There are three excellent posts I want to bring to your attention. The first is this one by Bwana, at Renaissance Ruminations. Bwana gives an excellent analysis of a post done back in April by Alton Foley of I’m Not Emeril on the Virginia Tech Tragedy.
Foley, who read an inflammatory opinion by radio host Neil Boortz, questioned why the Virginia Tech students and faculty just lined up like sheep to be executed by Seung Lee Cho. Like Boortz, he asked if it was because they had been so indoctrinated by liberal political correctness they could no longer take simple self-defense measures in a deadly situation with an armed gunman.
As Bwana points out, Boortz was wrong. And therefore so was Foley. Boortz ran with sheer speculation before anybody had the facts. But it suited the “liberals are to blame for every ill in the world” meme and so Foley never bothered to check his source or to check any of the other facts. He simply took it uncritically at face value because it confirmed his own prejudices and he printed it.
But worse, as Bwana also shows, when the facts emerged and proved both Boortz and Foley and all the others who wrote in a similar “blame the victim” mode wrong, nobody retracted. Nobody took down their posts. Nobody admitted they had been mistaken. That’s’ what Bwana faults Foley for.
The whole argument given by those like Foley and Boortz was built on a fragile house of cards: liberal indoctrination rendered the students and faculty unable to defend themselves against a deadly assault.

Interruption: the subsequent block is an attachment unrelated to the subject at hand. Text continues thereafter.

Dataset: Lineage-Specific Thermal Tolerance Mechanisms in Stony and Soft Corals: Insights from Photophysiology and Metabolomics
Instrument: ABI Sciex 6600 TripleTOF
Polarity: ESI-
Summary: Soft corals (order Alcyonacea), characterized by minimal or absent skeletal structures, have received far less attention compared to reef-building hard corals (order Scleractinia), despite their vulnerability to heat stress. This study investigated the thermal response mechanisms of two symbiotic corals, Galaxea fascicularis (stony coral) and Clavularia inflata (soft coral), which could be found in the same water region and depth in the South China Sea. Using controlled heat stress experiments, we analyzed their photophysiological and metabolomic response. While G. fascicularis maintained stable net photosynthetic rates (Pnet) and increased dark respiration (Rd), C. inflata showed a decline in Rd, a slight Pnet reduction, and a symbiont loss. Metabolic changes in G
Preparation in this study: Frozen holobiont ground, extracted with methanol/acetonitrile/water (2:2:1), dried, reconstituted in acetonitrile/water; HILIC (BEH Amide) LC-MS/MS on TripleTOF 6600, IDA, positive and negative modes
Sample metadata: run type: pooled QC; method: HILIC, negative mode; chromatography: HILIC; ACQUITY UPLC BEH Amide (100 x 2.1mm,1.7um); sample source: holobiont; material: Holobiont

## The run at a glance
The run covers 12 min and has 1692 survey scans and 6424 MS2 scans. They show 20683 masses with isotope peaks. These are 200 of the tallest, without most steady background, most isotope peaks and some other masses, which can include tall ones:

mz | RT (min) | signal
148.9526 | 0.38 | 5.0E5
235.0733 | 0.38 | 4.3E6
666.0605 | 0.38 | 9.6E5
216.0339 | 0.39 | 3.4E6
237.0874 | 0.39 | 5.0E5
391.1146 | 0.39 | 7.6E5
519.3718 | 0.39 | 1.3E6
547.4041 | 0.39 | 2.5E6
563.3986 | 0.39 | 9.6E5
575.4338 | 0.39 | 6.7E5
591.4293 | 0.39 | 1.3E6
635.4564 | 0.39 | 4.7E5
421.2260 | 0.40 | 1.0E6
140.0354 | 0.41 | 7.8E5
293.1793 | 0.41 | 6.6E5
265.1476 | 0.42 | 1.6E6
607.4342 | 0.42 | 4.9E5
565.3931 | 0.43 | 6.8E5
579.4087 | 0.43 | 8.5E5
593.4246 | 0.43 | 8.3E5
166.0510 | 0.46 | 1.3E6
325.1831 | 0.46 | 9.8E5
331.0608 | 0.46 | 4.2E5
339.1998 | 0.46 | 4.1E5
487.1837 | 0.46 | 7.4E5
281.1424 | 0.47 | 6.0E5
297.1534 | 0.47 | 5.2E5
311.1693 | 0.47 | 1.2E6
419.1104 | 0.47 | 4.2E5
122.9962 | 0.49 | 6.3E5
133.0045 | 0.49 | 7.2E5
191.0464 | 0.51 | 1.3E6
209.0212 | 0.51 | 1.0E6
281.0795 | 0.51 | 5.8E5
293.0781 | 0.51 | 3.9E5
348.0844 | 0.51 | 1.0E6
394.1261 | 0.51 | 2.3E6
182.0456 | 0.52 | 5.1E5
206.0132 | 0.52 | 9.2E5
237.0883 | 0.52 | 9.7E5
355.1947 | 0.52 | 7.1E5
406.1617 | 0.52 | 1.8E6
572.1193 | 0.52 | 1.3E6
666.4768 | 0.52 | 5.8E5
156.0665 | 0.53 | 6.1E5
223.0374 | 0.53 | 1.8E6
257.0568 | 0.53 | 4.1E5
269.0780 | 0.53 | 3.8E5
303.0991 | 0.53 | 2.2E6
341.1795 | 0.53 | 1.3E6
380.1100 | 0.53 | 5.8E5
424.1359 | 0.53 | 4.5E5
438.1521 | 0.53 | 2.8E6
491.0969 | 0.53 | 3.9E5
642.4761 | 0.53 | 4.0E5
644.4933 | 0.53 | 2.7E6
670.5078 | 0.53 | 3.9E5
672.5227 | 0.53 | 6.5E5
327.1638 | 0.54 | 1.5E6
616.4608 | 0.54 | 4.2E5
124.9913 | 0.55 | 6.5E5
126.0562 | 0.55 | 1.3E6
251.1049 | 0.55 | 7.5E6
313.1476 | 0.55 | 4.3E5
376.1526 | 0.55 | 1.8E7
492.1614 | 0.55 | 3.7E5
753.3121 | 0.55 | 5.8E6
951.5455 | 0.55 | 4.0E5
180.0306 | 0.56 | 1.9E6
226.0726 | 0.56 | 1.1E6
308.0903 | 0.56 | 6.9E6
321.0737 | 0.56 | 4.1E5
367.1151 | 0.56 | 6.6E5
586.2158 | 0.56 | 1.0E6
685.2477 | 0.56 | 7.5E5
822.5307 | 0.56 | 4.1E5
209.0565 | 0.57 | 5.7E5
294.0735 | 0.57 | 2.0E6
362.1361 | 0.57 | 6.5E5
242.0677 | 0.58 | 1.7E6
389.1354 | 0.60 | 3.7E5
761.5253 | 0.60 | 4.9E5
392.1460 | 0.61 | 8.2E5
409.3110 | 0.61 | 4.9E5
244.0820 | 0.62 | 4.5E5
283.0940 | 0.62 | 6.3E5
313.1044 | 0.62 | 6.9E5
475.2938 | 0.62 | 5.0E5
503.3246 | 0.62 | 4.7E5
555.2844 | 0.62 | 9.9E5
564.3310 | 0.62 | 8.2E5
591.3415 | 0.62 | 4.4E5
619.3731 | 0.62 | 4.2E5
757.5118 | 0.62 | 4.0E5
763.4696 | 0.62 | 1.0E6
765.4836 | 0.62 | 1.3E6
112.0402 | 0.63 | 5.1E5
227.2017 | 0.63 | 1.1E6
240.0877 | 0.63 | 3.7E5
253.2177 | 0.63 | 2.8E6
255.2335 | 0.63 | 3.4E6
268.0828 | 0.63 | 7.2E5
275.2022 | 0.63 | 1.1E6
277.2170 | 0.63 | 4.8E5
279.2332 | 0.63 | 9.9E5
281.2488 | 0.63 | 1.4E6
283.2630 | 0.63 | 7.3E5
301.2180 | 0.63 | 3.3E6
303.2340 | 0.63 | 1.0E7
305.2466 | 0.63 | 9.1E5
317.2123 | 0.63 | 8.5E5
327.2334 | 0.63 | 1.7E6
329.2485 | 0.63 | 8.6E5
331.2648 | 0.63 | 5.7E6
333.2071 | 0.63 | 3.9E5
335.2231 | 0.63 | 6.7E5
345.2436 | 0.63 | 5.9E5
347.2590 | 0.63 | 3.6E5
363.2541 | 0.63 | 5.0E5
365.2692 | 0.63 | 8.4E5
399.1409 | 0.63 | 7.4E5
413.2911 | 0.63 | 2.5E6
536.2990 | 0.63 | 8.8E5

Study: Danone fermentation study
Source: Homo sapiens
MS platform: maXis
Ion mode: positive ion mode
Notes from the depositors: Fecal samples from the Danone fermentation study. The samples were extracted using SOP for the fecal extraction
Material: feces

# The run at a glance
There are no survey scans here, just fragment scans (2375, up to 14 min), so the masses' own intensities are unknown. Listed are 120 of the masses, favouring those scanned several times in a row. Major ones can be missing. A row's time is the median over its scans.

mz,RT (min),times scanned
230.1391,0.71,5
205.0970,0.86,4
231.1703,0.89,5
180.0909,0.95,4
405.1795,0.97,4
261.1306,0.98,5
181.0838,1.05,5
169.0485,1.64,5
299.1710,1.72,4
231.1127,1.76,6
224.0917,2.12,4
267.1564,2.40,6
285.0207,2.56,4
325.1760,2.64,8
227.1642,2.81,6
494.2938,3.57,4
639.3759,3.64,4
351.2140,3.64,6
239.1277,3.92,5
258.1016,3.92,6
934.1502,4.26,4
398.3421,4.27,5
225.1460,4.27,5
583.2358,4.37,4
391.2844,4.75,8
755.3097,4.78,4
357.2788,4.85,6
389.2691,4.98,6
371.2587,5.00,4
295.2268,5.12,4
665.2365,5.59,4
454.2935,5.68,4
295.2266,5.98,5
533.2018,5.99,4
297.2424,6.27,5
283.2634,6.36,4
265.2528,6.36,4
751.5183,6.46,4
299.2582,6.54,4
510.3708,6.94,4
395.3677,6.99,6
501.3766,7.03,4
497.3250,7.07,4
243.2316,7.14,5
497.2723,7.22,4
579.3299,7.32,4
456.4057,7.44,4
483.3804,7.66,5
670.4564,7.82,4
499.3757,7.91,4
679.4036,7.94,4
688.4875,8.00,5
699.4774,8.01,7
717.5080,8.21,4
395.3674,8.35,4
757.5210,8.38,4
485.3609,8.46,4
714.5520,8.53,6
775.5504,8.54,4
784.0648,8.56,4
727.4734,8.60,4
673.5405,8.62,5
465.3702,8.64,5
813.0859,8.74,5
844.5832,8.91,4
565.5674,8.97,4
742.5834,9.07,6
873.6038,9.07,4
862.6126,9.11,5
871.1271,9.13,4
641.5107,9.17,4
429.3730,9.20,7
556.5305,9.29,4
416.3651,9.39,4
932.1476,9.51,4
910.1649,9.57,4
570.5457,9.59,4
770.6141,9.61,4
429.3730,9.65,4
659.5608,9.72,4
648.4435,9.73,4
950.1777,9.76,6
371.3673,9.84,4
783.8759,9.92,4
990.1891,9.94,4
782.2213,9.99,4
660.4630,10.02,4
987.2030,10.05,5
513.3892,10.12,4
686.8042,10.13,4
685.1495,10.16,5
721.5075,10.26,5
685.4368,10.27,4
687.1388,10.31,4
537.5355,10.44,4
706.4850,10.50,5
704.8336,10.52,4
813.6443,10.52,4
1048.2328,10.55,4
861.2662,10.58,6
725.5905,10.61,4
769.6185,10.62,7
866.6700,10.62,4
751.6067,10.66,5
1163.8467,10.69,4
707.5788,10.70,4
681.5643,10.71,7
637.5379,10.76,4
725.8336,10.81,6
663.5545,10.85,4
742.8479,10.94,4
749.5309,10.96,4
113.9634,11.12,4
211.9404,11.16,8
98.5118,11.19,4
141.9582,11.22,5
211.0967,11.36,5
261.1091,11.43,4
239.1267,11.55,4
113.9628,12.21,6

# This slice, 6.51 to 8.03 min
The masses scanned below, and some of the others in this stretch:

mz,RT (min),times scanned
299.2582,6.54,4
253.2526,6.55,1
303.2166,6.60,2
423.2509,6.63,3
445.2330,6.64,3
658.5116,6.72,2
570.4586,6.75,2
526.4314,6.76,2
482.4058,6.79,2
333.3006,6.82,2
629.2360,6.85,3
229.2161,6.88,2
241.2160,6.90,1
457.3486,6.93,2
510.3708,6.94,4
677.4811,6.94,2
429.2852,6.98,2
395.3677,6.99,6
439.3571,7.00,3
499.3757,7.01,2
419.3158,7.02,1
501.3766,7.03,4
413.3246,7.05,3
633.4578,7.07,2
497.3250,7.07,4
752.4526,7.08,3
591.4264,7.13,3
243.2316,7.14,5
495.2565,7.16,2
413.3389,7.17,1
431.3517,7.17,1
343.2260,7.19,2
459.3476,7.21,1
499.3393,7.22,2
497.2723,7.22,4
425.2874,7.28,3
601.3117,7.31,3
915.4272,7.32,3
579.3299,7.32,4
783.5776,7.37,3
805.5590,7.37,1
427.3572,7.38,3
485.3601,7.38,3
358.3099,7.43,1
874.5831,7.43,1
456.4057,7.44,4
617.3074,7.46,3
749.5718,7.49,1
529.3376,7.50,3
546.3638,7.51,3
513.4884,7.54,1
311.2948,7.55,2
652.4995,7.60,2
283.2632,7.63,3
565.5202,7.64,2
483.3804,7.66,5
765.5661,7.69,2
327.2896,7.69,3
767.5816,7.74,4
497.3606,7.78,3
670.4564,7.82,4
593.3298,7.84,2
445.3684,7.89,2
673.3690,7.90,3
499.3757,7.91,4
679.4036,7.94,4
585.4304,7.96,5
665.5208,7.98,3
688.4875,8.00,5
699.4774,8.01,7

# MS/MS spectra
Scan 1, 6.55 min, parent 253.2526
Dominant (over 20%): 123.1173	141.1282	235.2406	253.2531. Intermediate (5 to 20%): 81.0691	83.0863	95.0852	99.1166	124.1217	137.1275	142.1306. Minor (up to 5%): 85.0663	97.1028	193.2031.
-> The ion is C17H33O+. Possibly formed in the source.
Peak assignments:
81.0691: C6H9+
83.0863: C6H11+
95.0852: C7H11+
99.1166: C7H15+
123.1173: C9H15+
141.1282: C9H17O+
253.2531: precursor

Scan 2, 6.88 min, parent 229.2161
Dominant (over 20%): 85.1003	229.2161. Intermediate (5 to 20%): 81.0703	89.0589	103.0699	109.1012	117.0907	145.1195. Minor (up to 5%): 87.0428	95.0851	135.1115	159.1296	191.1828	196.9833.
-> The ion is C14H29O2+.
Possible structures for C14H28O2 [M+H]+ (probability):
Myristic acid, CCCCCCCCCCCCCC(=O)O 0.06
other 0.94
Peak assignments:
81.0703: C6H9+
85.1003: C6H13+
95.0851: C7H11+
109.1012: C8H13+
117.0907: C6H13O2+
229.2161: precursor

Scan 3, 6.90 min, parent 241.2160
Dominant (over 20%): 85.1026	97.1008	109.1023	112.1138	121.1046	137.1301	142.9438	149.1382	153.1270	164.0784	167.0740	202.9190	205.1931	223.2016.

But when the truth came out that both students and faculty had, in fact, done just that, often sacrificing their own lives so their students or classmates might live, that house of cards collapsed. And the Foleys of the blogosphere never said a simple, “hey, I was wrong.”
Real journalists correct errors and retract false stories all the time. Every newspaper has a page where those retractions are printed routinely. To err is human. To retract is to be a professional reporter.
Then, in this post, on the Richmond Democrat, J.C. Wilmore lays to rest once and for all the myth that students and faculty members were cowards. Indeed, he shows, with numerous instances, that many were in fact genuine heroes, not only fighting back, but also often giving their own lives so that others would survive. It’s a must read because he cites specific examples.
Finally, Wilmore has another great piece on the tactics of some members of the ODBA and how they hounded not just Joe Stanley but also fellow Republicans. He contends that their actions amounted to cyber-stalking. A small cabal of ODBAers (and I’m convinced it’s not all their members either) used tactics of intimidation to slander the campaign manager for Emmett Hanger, Andrew Clem, in his race with Scott Sayer. This particular crew does seem to use scorch the earth tactics even against other members of their own party.
We should all be afraid of that mentality. When intimidating campaign staff and volunteers becomes standard operating procedure, it’s an attack on democracy itself. It’s un-American to create an atmosphere where ordinary citizens fear participating in the election process because they are afraid their good names will be slandered on blogs and they will be stalked by crazy extremists. This is behavior that has its roots in a darker period of human history and must not be tolerated in a modern representative democratic republic. When anybody, Democrat or Republican, is intimidated and threatened, we all become less free.
Coleman on desegregation
1 hour ago